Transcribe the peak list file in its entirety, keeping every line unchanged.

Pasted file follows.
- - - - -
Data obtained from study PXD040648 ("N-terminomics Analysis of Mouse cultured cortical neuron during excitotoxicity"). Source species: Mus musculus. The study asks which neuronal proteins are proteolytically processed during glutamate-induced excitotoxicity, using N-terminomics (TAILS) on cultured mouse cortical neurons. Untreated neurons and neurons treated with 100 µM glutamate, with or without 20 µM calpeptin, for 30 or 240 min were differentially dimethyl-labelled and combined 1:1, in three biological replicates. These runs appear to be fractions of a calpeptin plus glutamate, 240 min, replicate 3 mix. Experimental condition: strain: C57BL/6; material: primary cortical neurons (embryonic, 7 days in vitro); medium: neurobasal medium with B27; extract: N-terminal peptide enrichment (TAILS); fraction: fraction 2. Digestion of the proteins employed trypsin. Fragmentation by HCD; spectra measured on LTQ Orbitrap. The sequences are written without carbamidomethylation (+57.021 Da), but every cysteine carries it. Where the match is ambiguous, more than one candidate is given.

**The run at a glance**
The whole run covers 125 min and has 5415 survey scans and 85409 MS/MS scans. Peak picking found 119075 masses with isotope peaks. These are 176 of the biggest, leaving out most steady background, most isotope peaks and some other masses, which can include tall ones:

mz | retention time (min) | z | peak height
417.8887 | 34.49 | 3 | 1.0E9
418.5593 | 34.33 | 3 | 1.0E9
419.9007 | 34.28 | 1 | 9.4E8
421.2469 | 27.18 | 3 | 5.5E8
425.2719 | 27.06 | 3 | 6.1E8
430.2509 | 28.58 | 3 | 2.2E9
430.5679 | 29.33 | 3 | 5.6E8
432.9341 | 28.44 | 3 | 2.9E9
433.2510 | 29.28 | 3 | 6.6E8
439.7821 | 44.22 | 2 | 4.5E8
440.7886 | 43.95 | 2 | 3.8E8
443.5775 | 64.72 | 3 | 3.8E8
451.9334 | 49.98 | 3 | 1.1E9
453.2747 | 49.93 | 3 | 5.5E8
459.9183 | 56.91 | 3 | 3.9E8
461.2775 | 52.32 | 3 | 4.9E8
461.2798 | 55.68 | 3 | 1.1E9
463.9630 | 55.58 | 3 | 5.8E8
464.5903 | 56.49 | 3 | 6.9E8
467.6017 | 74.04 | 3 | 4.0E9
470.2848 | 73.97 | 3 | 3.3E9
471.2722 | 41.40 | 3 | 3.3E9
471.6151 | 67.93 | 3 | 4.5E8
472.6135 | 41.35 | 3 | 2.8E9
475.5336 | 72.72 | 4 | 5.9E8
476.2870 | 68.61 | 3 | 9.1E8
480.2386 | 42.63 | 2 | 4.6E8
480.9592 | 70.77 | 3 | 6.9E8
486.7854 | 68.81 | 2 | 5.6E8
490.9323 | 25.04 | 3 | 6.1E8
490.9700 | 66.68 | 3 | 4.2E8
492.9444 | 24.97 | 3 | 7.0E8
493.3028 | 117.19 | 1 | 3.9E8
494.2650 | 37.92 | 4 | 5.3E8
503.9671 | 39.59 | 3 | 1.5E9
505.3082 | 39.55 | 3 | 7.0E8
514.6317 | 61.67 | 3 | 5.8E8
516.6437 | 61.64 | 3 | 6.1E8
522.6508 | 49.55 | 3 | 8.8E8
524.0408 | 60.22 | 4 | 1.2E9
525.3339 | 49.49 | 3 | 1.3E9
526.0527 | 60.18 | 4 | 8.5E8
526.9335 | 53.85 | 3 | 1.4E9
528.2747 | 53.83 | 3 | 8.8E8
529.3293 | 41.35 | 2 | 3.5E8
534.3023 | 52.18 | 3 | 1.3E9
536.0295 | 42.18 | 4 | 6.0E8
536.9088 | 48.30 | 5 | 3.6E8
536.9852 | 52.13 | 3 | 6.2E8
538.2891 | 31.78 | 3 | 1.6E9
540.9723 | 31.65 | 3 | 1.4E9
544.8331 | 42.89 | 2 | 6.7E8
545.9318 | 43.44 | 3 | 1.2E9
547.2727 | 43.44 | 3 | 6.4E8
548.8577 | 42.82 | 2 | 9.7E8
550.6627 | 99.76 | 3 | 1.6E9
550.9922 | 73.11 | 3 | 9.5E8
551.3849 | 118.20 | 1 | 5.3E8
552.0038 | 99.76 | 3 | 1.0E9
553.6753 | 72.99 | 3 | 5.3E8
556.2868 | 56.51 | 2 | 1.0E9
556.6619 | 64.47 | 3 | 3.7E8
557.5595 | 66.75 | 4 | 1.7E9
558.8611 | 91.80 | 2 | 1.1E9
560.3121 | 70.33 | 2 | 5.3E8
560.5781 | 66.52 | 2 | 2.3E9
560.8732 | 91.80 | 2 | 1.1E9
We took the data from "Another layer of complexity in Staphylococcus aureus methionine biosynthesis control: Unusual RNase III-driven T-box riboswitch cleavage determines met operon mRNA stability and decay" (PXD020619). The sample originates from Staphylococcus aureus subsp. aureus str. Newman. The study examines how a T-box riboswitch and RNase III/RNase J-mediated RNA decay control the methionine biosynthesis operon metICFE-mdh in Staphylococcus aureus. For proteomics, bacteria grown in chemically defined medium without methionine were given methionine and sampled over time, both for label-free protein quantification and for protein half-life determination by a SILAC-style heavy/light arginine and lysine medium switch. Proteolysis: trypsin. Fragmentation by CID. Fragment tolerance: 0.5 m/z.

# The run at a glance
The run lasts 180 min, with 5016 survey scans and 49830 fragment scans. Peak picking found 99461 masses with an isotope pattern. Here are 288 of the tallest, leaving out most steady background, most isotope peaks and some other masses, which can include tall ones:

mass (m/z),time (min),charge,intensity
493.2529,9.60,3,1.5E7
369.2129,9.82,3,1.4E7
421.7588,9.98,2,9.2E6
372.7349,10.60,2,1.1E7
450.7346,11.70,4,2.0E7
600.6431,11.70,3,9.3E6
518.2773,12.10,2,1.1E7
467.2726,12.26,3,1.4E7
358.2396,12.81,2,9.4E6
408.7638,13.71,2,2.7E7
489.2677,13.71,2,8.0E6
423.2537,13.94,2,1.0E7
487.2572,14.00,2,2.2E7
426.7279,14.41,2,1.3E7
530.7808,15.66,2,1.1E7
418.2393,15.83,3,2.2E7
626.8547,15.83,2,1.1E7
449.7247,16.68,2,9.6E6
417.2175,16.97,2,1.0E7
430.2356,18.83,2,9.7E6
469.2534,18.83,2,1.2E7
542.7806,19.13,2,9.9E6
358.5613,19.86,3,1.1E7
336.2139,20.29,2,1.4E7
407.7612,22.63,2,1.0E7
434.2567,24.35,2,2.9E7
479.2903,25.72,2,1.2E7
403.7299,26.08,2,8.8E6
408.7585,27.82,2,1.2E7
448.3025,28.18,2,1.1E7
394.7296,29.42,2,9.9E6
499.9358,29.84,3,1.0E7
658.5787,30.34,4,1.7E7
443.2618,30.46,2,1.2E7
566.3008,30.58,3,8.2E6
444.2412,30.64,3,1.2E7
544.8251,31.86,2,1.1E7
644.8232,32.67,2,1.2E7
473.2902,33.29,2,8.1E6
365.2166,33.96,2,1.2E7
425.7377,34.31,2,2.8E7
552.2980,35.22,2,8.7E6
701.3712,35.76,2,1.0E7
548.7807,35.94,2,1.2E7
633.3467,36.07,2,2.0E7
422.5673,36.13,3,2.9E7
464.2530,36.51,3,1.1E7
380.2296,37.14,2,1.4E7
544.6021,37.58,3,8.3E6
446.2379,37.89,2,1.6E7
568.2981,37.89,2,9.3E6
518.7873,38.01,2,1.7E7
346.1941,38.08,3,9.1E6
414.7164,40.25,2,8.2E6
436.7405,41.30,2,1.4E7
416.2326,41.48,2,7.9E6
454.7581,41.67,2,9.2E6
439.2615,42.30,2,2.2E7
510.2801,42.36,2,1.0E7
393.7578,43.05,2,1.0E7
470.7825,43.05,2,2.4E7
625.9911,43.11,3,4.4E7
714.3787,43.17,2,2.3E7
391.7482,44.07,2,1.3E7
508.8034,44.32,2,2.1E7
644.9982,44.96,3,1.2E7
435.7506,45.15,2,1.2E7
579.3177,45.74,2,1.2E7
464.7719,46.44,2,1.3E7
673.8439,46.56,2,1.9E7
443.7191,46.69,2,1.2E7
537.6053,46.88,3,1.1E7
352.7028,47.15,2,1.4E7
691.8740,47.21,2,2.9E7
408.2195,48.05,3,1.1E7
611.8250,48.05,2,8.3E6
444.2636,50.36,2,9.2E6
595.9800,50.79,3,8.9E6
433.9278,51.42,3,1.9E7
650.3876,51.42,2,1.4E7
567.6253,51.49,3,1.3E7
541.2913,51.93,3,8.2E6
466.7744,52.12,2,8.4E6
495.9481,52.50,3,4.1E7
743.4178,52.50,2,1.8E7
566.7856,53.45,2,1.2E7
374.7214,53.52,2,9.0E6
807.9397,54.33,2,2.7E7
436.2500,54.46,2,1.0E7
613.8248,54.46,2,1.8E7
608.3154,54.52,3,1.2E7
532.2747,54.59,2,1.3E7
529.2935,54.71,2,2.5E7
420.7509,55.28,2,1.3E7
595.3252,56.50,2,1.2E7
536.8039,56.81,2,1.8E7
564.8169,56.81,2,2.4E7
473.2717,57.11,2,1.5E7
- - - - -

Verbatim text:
Data obtained from study PXD040648 ("N-terminomics Analysis of Mouse cultured cortical neuron during excitotoxicity"). Source species: Mus musculus. The study asks which neuronal proteins are proteolytically processed during glutamate-induced excitotoxicity, using N-terminomics (TAILS) on cultured mouse cortical neurons. Untreated neurons and neurons treated with 100 µM glutamate, with or without 20 µM calpeptin, for 30 or 240 min were differentially dimethyl-labelled and combined 1:1, in three biological replicates. These runs appear to be fractions of a calpeptin plus glutamate, 240 min, replicate 3 mix. Experimental condition: strain: C57BL/6; material: primary cortical neurons (embryonic, 7 days in vitro); medium: neurobasal medium with B27; extract: N-terminal peptide enrichment (TAILS); fraction: fraction 2. Digestion of the proteins employed trypsin. Fragmentation by HCD; spectra measured on LTQ Orbitrap. The sequences are written without carbamidomethylation (+57.021 Da), but every cysteine carries it. Where the match is ambiguous, more than one candidate is given.

**The run at a glance**
The whole run covers 125 min and has 5415 survey scans and 85409 MS/MS scans. Peak picking found 119075 masses with isotope peaks. These are 176 of the biggest, leaving out most steady background, most isotope peaks and some other masses, which can include tall ones:

mz | retention time (min) | z | peak height
417.8887 | 34.49 | 3 | 1.0E9
418.5593 | 34.33 | 3 | 1.0E9
419.9007 | 34.28 | 1 | 9.4E8
421.2469 | 27.18 | 3 | 5.5E8
425.2719 | 27.06 | 3 | 6.1E8
430.2509 | 28.58 | 3 | 2.2E9
430.5679 | 29.33 | 3 | 5.6E8
432.9341 | 28.44 | 3 | 2.9E9
433.2510 | 29.28 | 3 | 6.6E8
439.7821 | 44.22 | 2 | 4.5E8
440.7886 | 43.95 | 2 | 3.8E8
443.5775 | 64.72 | 3 | 3.8E8
451.9334 | 49.98 | 3 | 1.1E9
453.2747 | 49.93 | 3 | 5.5E8
459.9183 | 56.91 | 3 | 3.9E8
461.2775 | 52.32 | 3 | 4.9E8
461.2798 | 55.68 | 3 | 1.1E9
463.9630 | 55.58 | 3 | 5.8E8
464.5903 | 56.49 | 3 | 6.9E8
467.6017 | 74.04 | 3 | 4.0E9
470.2848 | 73.97 | 3 | 3.3E9
471.2722 | 41.40 | 3 | 3.3E9
471.6151 | 67.93 | 3 | 4.5E8
472.6135 | 41.35 | 3 | 2.8E9
475.5336 | 72.72 | 4 | 5.9E8
476.2870 | 68.61 | 3 | 9.1E8
480.2386 | 42.63 | 2 | 4.6E8
480.9592 | 70.77 | 3 | 6.9E8
486.7854 | 68.81 | 2 | 5.6E8
490.9323 | 25.04 | 3 | 6.1E8
490.9700 | 66.68 | 3 | 4.2E8
492.9444 | 24.97 | 3 | 7.0E8
493.3028 | 117.19 | 1 | 3.9E8
494.2650 | 37.92 | 4 | 5.3E8
503.9671 | 39.59 | 3 | 1.5E9
505.3082 | 39.55 | 3 | 7.0E8
514.6317 | 61.67 | 3 | 5.8E8
516.6437 | 61.64 | 3 | 6.1E8
522.6508 | 49.55 | 3 | 8.8E8
524.0408 | 60.22 | 4 | 1.2E9
525.3339 | 49.49 | 3 | 1.3E9
526.0527 | 60.18 | 4 | 8.5E8
526.9335 | 53.85 | 3 | 1.4E9
528.2747 | 53.83 | 3 | 8.8E8
529.3293 | 41.35 | 2 | 3.5E8
534.3023 | 52.18 | 3 | 1.3E9
536.0295 | 42.18 | 4 | 6.0E8
536.9088 | 48.30 | 5 | 3.6E8
536.9852 | 52.13 | 3 | 6.2E8
538.2891 | 31.78 | 3 | 1.6E9
540.9723 | 31.65 | 3 | 1.4E9
544.8331 | 42.89 | 2 | 6.7E8
545.9318 | 43.44 | 3 | 1.2E9
547.2727 | 43.44 | 3 | 6.4E8
548.8577 | 42.82 | 2 | 9.7E8
550.6627 | 99.76 | 3 | 1.6E9
550.9922 | 73.11 | 3 | 9.5E8
551.3849 | 118.20 | 1 | 5.3E8
552.0038 | 99.76 | 3 | 1.0E9
553.6753 | 72.99 | 3 | 5.3E8
556.2868 | 56.51 | 2 | 1.0E9
556.6619 | 64.47 | 3 | 3.7E8
557.5595 | 66.75 | 4 | 1.7E9
558.8611 | 91.80 | 2 | 1.1E9
560.3121 | 70.33 | 2 | 5.3E8
560.5781 | 66.52 | 2 | 2.3E9
560.8732 | 91.80 | 2 | 1.1E9
We took the data from "Another layer of complexity in Staphylococcus aureus methionine biosynthesis control: Unusual RNase III-driven T-box riboswitch cleavage determines met operon mRNA stability and decay" (PXD020619). The sample originates from Staphylococcus aureus subsp. aureus str. Newman. The study examines how a T-box riboswitch and RNase III/RNase J-mediated RNA decay control the methionine biosynthesis operon metICFE-mdh in Staphylococcus aureus. For proteomics, bacteria grown in chemically defined medium without methionine were given methionine and sampled over time, both for label-free protein quantification and for protein half-life determination by a SILAC-style heavy/light arginine and lysine medium switch. Proteolysis: trypsin. Fragmentation by CID. Fragment tolerance: 0.5 m/z.

# The run at a glance
The run lasts 180 min, with 5016 survey scans and 49830 fragment scans. Peak picking found 99461 masses with an isotope pattern. Here are 288 of the tallest, leaving out most steady background, most isotope peaks and some other masses, which can include tall ones:

mass (m/z),time (min),charge,intensity
493.2529,9.60,3,1.5E7
369.2129,9.82,3,1.4E7
421.7588,9.98,2,9.2E6
372.7349,10.60,2,1.1E7
450.7346,11.70,4,2.0E7
600.6431,11.70,3,9.3E6
518.2773,12.10,2,1.1E7
467.2726,12.26,3,1.4E7
358.2396,12.81,2,9.4E6
408.7638,13.71,2,2.7E7
489.2677,13.71,2,8.0E6
423.2537,13.94,2,1.0E7
487.2572,14.00,2,2.2E7
426.7279,14.41,2,1.3E7
530.7808,15.66,2,1.1E7
418.2393,15.83,3,2.2E7
626.8547,15.83,2,1.1E7
449.7247,16.68,2,9.6E6
417.2175,16.97,2,1.0E7
430.2356,18.83,2,9.7E6
469.2534,18.83,2,1.2E7
542.7806,19.13,2,9.9E6
358.5613,19.86,3,1.1E7
336.2139,20.29,2,1.4E7
407.7612,22.63,2,1.0E7
434.2567,24.35,2,2.9E7
479.2903,25.72,2,1.2E7
403.7299,26.08,2,8.8E6
408.7585,27.82,2,1.2E7
448.3025,28.18,2,1.1E7
394.7296,29.42,2,9.9E6
499.9358,29.84,3,1.0E7
658.5787,30.34,4,1.7E7
443.2618,30.46,2,1.2E7
566.3008,30.58,3,8.2E6
444.2412,30.64,3,1.2E7
544.8251,31.86,2,1.1E7
644.8232,32.67,2,1.2E7
473.2902,33.29,2,8.1E6
365.2166,33.96,2,1.2E7
425.7377,34.31,2,2.8E7
552.2980,35.22,2,8.7E6
701.3712,35.76,2,1.0E7
548.7807,35.94,2,1.2E7
633.3467,36.07,2,2.0E7
422.5673,36.13,3,2.9E7
464.2530,36.51,3,1.1E7
380.2296,37.14,2,1.4E7
544.6021,37.58,3,8.3E6
446.2379,37.89,2,1.6E7
568.2981,37.89,2,9.3E6
518.7873,38.01,2,1.7E7
346.1941,38.08,3,9.1E6
414.7164,40.25,2,8.2E6
436.7405,41.30,2,1.4E7
416.2326,41.48,2,7.9E6
454.7581,41.67,2,9.2E6
439.2615,42.30,2,2.2E7
510.2801,42.36,2,1.0E7
393.7578,43.05,2,1.0E7
470.7825,43.05,2,2.4E7
625.9911,43.11,3,4.4E7
714.3787,43.17,2,2.3E7
391.7482,44.07,2,1.3E7
508.8034,44.32,2,2.1E7
644.9982,44.96,3,1.2E7
435.7506,45.15,2,1.2E7
579.3177,45.74,2,1.2E7
464.7719,46.44,2,1.3E7
673.8439,46.56,2,1.9E7
443.7191,46.69,2,1.2E7
537.6053,46.88,3,1.1E7
352.7028,47.15,2,1.4E7
691.8740,47.21,2,2.9E7
408.2195,48.05,3,1.1E7
611.8250,48.05,2,8.3E6
444.2636,50.36,2,9.2E6
595.9800,50.79,3,8.9E6
433.9278,51.42,3,1.9E7
650.3876,51.42,2,1.4E7
567.6253,51.49,3,1.3E7
541.2913,51.93,3,8.2E6
466.7744,52.12,2,8.4E6
495.9481,52.50,3,4.1E7
743.4178,52.50,2,1.8E7
566.7856,53.45,2,1.2E7
374.7214,53.52,2,9.0E6
807.9397,54.33,2,2.7E7
436.2500,54.46,2,1.0E7
613.8248,54.46,2,1.8E7
608.3154,54.52,3,1.2E7
532.2747,54.59,2,1.3E7
529.2935,54.71,2,2.5E7
420.7509,55.28,2,1.3E7
595.3252,56.50,2,1.2E7
536.8039,56.81,2,1.8E7
564.8169,56.81,2,2.4E7
473.2717,57.11,2,1.5E7